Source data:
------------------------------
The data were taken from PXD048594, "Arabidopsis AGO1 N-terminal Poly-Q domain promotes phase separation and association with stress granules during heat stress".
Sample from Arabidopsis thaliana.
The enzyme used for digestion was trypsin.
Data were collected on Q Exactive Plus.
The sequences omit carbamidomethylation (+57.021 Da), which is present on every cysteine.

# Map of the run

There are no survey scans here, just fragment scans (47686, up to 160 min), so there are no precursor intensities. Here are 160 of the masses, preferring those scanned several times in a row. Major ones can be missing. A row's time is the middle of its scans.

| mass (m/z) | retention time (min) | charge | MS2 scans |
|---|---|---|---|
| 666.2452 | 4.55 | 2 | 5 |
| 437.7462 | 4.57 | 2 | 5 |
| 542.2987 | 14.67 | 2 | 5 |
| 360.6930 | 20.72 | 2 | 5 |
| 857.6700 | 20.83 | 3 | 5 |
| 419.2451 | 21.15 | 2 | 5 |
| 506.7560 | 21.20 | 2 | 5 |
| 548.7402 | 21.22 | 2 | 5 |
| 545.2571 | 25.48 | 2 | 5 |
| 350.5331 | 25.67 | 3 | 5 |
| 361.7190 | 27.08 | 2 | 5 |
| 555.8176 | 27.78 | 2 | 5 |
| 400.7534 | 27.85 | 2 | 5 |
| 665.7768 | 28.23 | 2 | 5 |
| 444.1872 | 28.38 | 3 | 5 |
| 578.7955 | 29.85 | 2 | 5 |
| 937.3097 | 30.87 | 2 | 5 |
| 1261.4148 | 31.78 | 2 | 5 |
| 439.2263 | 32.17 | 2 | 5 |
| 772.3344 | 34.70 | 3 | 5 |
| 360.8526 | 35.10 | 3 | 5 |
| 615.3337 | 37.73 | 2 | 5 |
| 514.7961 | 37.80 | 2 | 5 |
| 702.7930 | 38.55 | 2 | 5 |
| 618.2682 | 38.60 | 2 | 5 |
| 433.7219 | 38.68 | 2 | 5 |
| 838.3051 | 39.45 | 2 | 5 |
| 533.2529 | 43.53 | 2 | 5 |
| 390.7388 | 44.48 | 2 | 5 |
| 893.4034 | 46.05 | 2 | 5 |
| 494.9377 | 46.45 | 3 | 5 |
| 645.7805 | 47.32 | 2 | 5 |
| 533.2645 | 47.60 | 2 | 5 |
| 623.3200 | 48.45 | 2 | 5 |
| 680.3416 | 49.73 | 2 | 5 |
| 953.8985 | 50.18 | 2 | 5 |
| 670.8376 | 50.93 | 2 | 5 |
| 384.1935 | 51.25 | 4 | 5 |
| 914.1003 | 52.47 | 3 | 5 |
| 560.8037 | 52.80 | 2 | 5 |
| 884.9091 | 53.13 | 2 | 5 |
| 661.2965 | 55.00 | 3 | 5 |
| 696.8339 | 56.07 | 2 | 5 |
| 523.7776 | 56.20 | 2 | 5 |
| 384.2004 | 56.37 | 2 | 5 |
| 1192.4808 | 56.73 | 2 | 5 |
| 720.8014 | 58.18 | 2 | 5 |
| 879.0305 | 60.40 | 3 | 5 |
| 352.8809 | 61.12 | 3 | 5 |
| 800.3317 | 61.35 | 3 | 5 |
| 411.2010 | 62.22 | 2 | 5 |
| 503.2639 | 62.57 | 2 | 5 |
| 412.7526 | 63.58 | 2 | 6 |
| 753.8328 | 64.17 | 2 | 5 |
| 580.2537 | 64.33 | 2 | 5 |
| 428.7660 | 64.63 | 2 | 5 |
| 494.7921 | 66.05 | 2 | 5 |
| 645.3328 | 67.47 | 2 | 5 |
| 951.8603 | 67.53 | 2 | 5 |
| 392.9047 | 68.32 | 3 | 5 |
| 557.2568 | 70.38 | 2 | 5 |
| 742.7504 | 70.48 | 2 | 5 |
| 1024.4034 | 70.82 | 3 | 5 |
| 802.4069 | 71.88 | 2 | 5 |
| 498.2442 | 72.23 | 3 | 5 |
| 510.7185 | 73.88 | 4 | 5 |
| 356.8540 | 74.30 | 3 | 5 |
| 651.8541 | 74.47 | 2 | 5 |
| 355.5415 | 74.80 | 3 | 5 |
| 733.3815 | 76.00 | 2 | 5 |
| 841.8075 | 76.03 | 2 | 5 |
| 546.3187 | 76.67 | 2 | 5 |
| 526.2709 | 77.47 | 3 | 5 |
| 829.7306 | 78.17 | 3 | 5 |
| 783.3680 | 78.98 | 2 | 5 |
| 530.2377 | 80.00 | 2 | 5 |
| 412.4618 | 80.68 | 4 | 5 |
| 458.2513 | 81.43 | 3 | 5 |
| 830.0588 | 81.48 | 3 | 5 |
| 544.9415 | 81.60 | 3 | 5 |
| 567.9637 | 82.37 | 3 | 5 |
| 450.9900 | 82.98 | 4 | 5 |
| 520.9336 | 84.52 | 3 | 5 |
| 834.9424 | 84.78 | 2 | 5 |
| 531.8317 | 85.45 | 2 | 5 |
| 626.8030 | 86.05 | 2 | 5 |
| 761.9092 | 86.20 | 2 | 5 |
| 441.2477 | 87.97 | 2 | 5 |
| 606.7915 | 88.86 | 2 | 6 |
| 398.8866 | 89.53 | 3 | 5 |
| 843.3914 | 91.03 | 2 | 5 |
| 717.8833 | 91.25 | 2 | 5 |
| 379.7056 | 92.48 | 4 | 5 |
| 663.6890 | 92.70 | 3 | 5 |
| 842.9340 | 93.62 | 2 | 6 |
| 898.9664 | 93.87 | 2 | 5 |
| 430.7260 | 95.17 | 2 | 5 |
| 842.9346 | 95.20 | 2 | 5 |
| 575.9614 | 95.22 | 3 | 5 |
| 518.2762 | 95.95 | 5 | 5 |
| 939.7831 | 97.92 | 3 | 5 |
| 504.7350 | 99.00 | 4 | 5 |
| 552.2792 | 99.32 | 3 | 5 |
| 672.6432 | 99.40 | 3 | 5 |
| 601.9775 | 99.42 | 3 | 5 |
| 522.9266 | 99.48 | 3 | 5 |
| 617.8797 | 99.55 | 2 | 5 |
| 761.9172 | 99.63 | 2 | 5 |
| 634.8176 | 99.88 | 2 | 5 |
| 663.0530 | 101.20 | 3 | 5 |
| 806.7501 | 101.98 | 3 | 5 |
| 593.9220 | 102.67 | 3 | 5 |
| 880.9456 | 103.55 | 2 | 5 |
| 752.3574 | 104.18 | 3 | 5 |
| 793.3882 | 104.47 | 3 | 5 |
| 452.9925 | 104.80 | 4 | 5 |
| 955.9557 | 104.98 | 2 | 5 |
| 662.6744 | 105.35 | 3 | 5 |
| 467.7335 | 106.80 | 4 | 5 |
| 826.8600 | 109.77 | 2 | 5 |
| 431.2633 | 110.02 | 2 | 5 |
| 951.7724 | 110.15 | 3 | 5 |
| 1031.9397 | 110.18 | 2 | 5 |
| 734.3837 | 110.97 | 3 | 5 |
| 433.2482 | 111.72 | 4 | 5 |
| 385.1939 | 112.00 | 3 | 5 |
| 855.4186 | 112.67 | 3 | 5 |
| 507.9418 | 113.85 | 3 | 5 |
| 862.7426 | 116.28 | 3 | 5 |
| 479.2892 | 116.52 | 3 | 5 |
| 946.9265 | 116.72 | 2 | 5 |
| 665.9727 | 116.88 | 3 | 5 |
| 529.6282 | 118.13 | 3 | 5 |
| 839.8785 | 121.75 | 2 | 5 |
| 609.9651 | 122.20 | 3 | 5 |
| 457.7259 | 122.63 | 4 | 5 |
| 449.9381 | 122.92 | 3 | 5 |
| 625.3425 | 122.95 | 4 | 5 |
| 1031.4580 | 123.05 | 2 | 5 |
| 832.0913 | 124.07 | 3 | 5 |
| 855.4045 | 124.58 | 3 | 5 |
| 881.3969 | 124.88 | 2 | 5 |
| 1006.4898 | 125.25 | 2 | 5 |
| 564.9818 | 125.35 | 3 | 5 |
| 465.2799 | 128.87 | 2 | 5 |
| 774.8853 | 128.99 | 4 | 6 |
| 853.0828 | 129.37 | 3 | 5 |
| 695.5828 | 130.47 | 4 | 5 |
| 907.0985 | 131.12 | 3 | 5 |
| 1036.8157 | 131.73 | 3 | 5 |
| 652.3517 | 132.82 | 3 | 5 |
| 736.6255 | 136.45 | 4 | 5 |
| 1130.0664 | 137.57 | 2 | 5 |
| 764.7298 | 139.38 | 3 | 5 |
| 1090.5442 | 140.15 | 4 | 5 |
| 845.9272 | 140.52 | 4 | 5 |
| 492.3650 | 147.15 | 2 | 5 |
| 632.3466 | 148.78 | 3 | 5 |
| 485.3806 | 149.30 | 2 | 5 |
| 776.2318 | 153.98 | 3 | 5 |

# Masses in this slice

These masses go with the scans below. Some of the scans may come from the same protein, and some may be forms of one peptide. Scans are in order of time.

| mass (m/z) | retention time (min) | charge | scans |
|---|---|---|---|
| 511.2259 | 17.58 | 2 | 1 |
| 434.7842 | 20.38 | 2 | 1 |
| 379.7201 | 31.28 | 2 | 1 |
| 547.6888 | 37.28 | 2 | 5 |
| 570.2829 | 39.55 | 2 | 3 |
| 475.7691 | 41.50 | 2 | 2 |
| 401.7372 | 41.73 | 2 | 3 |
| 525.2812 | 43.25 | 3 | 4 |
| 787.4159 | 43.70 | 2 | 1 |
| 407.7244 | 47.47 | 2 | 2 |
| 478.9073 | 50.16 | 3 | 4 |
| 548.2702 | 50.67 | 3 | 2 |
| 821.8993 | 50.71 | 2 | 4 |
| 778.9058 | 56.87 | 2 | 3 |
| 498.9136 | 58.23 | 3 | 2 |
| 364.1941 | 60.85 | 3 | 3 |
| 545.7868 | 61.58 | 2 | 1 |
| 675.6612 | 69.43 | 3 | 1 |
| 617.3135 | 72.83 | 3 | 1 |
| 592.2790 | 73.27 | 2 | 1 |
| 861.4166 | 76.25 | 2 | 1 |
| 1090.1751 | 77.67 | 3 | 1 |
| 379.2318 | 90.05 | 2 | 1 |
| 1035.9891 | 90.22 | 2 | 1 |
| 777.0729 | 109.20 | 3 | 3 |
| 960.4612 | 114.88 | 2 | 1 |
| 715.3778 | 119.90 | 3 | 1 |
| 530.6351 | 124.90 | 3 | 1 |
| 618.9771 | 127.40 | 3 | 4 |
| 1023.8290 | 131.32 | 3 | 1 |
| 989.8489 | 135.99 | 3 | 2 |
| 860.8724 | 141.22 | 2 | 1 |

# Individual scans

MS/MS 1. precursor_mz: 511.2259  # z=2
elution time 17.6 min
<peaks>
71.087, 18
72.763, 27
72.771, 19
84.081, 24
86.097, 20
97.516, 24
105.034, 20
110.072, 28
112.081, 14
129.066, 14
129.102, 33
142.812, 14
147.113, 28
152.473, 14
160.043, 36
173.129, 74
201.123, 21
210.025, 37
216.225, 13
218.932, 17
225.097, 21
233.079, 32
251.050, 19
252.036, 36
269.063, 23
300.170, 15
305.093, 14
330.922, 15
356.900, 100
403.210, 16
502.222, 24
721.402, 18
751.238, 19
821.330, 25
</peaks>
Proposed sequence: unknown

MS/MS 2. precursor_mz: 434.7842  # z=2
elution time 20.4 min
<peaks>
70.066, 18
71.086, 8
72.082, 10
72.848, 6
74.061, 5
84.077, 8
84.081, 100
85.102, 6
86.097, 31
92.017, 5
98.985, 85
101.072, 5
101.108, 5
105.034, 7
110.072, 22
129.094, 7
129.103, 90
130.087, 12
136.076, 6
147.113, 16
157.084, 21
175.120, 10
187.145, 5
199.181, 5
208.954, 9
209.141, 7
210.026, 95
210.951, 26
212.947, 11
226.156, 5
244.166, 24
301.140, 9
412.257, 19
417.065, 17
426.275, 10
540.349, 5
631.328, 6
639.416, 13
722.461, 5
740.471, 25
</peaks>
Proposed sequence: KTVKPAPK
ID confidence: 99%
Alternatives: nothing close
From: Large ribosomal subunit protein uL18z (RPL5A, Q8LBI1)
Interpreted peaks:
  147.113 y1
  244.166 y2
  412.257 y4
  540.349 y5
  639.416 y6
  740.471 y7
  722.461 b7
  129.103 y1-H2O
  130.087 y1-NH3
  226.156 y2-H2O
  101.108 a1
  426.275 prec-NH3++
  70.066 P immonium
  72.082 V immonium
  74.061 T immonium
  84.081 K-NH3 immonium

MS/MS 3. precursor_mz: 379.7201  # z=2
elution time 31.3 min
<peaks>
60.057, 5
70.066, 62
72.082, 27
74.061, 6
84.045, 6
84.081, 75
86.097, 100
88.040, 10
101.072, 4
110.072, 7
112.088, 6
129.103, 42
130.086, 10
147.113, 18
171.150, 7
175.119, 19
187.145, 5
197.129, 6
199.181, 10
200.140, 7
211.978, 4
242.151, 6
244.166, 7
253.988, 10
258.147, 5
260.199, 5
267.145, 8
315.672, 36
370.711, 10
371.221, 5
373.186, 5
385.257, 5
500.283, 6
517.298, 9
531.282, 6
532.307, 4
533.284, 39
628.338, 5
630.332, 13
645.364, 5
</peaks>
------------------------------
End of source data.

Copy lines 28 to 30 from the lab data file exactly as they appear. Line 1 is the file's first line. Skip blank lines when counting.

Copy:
| 439.2263 | 32.17 | 2 | 5 |
| 772.3344 | 34.70 | 3 | 5 |
| 360.8526 | 35.10 | 3 | 5 |